Arie Freiberg, Professor of Criminology, University of Melbourne and Stuart Ross, Director, National Centre for Crime and Justice Statistics, have combined to examine the relationship between sentencing law and policy as it has evolved in Victoria over more than a century.
In this major addition to the Australasian Studies in Criminology Series, they outline the relationship between sentencing reform and penal change: how sentencing systems develop and operate; how and why certain sanctions are created, how they are implemented and how they interact with each other.
They focus primarily upon the impact of the 1991 and 1993 legislative reforms: how successful have been intensive corrections orders? Community work orders? Boot camps? Curfew orders? What impact have these new sanctions had upon the use of existing ones such as imprisonment, bonds and fines?
The authors argue that legislative sentencing reform and its effects can only be understood as one element in a larger set of institutional, political and demographic factors which influence the criminal justice system as a whole. They draw comparisons with other Australian States and experience overseas where their findings and analysis have great relevance.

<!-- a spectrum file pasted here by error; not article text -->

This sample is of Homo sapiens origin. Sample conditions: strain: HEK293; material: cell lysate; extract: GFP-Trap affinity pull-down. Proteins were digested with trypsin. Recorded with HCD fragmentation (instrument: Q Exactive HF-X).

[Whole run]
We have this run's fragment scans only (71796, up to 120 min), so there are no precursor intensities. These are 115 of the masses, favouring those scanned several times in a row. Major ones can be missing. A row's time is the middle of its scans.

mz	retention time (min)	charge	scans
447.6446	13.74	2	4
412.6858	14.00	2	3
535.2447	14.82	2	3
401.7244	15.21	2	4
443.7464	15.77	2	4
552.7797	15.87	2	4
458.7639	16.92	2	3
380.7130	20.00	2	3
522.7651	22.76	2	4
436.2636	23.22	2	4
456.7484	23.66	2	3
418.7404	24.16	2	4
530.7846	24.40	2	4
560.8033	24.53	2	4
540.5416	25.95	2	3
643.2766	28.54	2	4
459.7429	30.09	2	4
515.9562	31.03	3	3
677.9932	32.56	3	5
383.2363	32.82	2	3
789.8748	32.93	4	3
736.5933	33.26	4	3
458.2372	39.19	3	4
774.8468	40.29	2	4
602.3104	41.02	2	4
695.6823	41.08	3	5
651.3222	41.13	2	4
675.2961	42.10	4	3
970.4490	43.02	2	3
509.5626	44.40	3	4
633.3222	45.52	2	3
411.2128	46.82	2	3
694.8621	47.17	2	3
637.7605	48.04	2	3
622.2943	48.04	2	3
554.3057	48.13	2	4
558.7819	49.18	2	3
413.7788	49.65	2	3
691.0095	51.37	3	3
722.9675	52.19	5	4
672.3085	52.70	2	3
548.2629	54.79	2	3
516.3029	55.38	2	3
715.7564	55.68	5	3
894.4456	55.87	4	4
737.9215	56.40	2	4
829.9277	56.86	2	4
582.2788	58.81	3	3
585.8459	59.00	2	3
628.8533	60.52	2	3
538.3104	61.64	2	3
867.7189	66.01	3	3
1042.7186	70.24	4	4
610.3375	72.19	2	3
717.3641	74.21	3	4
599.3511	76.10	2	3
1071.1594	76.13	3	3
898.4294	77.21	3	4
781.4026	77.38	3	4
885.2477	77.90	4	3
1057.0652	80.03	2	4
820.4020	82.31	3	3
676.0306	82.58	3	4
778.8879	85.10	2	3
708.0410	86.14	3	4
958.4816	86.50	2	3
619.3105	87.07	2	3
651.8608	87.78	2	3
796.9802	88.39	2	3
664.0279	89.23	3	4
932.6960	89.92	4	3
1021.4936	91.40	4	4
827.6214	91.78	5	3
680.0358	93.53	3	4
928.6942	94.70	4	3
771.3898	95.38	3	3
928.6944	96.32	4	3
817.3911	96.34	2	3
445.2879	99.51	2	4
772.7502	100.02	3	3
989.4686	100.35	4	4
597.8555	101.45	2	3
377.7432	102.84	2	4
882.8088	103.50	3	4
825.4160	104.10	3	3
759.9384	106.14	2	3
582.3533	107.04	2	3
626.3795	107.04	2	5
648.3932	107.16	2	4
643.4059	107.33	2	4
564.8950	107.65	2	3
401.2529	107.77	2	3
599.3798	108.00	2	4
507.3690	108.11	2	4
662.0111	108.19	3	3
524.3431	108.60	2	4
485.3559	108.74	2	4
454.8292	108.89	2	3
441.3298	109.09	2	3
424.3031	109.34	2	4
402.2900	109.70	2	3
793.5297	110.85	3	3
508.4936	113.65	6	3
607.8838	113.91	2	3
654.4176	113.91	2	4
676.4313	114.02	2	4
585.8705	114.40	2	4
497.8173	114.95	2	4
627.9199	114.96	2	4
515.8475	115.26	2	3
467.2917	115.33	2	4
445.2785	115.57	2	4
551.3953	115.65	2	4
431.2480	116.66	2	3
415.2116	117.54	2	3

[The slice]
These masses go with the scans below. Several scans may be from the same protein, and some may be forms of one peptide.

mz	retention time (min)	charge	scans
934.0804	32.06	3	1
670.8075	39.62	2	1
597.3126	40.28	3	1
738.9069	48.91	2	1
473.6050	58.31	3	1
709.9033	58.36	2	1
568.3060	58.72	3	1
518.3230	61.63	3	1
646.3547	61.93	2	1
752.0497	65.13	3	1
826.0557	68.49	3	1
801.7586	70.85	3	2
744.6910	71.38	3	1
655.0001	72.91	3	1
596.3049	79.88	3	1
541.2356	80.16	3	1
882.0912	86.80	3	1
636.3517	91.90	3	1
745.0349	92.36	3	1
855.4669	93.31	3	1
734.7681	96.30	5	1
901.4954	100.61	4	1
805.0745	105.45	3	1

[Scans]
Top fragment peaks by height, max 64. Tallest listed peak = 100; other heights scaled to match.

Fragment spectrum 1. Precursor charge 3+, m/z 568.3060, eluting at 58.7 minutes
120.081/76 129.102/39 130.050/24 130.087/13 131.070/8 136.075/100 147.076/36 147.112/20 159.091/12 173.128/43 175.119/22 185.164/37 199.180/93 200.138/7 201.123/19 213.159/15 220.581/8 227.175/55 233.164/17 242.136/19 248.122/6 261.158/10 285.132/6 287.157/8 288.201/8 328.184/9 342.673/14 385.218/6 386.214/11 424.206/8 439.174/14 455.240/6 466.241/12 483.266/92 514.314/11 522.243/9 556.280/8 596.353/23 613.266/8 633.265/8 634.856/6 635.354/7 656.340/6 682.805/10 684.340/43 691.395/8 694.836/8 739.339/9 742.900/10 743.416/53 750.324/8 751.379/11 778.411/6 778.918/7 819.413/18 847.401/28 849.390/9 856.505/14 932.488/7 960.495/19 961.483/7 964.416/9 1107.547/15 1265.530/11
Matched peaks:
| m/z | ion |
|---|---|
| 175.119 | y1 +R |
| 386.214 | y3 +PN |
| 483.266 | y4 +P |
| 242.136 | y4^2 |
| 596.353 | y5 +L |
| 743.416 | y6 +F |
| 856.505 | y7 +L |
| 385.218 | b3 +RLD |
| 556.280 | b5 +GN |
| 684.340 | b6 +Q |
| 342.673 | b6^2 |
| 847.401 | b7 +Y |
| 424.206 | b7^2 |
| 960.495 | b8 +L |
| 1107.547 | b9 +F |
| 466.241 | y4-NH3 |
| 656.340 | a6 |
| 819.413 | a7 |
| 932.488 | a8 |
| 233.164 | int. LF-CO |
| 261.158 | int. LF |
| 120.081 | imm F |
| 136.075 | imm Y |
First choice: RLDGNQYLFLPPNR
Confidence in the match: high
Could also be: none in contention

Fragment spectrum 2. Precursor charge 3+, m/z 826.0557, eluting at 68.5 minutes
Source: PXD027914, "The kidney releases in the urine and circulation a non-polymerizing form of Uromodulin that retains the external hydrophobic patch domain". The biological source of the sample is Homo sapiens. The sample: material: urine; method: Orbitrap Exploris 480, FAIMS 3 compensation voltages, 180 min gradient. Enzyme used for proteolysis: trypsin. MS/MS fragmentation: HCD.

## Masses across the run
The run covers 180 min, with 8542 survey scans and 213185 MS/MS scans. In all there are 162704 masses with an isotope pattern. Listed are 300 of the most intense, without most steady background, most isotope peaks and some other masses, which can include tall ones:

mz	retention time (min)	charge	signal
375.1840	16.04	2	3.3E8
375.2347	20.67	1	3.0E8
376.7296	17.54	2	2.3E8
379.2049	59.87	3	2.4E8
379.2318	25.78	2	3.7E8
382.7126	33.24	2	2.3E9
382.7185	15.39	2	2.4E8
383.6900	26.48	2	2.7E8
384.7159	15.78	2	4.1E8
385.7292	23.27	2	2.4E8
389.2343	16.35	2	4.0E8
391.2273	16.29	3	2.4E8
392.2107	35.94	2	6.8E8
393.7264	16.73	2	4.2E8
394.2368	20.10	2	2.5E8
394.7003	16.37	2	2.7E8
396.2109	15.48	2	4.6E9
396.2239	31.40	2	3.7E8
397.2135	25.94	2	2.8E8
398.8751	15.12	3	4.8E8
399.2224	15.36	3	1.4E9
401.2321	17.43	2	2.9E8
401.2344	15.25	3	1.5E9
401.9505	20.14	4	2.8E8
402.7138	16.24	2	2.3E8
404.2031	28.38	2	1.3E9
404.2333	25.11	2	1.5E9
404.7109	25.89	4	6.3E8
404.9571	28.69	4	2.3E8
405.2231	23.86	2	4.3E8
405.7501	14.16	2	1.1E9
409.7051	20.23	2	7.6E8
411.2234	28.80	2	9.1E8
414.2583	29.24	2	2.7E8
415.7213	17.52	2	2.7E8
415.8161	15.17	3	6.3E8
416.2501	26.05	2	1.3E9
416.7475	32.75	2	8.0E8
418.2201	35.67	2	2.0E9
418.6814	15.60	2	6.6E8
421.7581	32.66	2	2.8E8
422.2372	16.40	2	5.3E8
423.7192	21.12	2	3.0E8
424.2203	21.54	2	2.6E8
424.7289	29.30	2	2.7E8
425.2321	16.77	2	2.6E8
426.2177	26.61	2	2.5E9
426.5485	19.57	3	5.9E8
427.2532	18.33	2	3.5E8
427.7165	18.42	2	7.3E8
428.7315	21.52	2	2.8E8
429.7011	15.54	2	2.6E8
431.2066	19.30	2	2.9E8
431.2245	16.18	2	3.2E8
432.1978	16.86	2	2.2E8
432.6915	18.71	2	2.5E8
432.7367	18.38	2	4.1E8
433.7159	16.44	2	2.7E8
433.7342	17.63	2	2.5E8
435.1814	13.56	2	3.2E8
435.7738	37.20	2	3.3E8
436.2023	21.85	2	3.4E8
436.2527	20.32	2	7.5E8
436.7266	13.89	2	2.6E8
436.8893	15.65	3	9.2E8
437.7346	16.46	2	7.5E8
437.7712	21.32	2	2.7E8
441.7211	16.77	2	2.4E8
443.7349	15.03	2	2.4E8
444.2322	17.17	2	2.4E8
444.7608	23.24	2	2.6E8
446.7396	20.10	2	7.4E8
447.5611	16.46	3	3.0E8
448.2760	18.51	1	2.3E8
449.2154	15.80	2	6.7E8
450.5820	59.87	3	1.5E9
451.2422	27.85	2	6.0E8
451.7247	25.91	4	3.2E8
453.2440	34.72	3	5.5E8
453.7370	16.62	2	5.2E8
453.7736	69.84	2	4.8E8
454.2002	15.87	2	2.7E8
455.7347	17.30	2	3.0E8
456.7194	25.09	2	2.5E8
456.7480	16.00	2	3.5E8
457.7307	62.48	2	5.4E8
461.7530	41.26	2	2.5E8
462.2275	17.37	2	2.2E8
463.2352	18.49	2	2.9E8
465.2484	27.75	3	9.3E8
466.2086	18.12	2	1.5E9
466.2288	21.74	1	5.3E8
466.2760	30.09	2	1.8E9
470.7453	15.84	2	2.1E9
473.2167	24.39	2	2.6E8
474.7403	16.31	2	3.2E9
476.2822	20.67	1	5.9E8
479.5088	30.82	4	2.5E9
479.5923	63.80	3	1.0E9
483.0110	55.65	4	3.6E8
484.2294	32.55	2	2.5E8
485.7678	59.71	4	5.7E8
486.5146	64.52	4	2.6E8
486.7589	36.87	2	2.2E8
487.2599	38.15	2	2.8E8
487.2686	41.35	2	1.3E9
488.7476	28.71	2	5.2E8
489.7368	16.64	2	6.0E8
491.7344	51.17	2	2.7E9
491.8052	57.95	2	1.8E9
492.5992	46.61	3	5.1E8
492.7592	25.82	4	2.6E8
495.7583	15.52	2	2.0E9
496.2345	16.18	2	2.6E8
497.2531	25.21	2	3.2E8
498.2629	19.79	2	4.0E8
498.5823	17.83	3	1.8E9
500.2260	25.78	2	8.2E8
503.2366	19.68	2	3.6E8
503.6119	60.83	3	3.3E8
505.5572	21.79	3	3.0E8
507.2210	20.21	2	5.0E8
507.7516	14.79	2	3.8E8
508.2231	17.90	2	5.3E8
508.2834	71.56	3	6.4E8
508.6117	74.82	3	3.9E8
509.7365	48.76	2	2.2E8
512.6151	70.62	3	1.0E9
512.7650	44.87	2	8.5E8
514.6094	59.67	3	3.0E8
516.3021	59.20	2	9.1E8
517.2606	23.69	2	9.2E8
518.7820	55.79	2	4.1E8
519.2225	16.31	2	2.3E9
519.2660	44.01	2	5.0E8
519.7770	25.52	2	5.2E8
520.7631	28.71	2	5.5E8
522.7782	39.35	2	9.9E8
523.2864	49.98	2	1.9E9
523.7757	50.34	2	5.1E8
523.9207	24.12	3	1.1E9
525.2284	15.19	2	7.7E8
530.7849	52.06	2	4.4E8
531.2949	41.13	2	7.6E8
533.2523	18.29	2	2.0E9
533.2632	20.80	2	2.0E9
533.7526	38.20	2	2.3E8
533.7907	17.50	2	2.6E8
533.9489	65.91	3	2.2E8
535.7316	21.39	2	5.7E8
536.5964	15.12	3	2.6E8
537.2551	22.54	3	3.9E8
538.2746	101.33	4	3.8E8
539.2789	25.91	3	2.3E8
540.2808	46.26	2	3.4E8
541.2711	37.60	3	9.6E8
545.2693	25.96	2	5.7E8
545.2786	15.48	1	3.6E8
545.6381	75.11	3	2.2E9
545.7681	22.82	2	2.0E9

Table of Contents
Table of Legislation
Table of figures and tables
The Process of Sentencing Reform
The Evolution of Victorian Sentencing Law
The Decline of the Prison
Factors influencing Imprisonment Rates
Sentencing Patterns and Imprisonment Rates
Alternative Sanctions: Community Corrections Orders
Financial and Other Sanctions
Truth and its Consequences: the 1991 and 1993 Reforms to Sentence Administration
Sentencing and Penal Change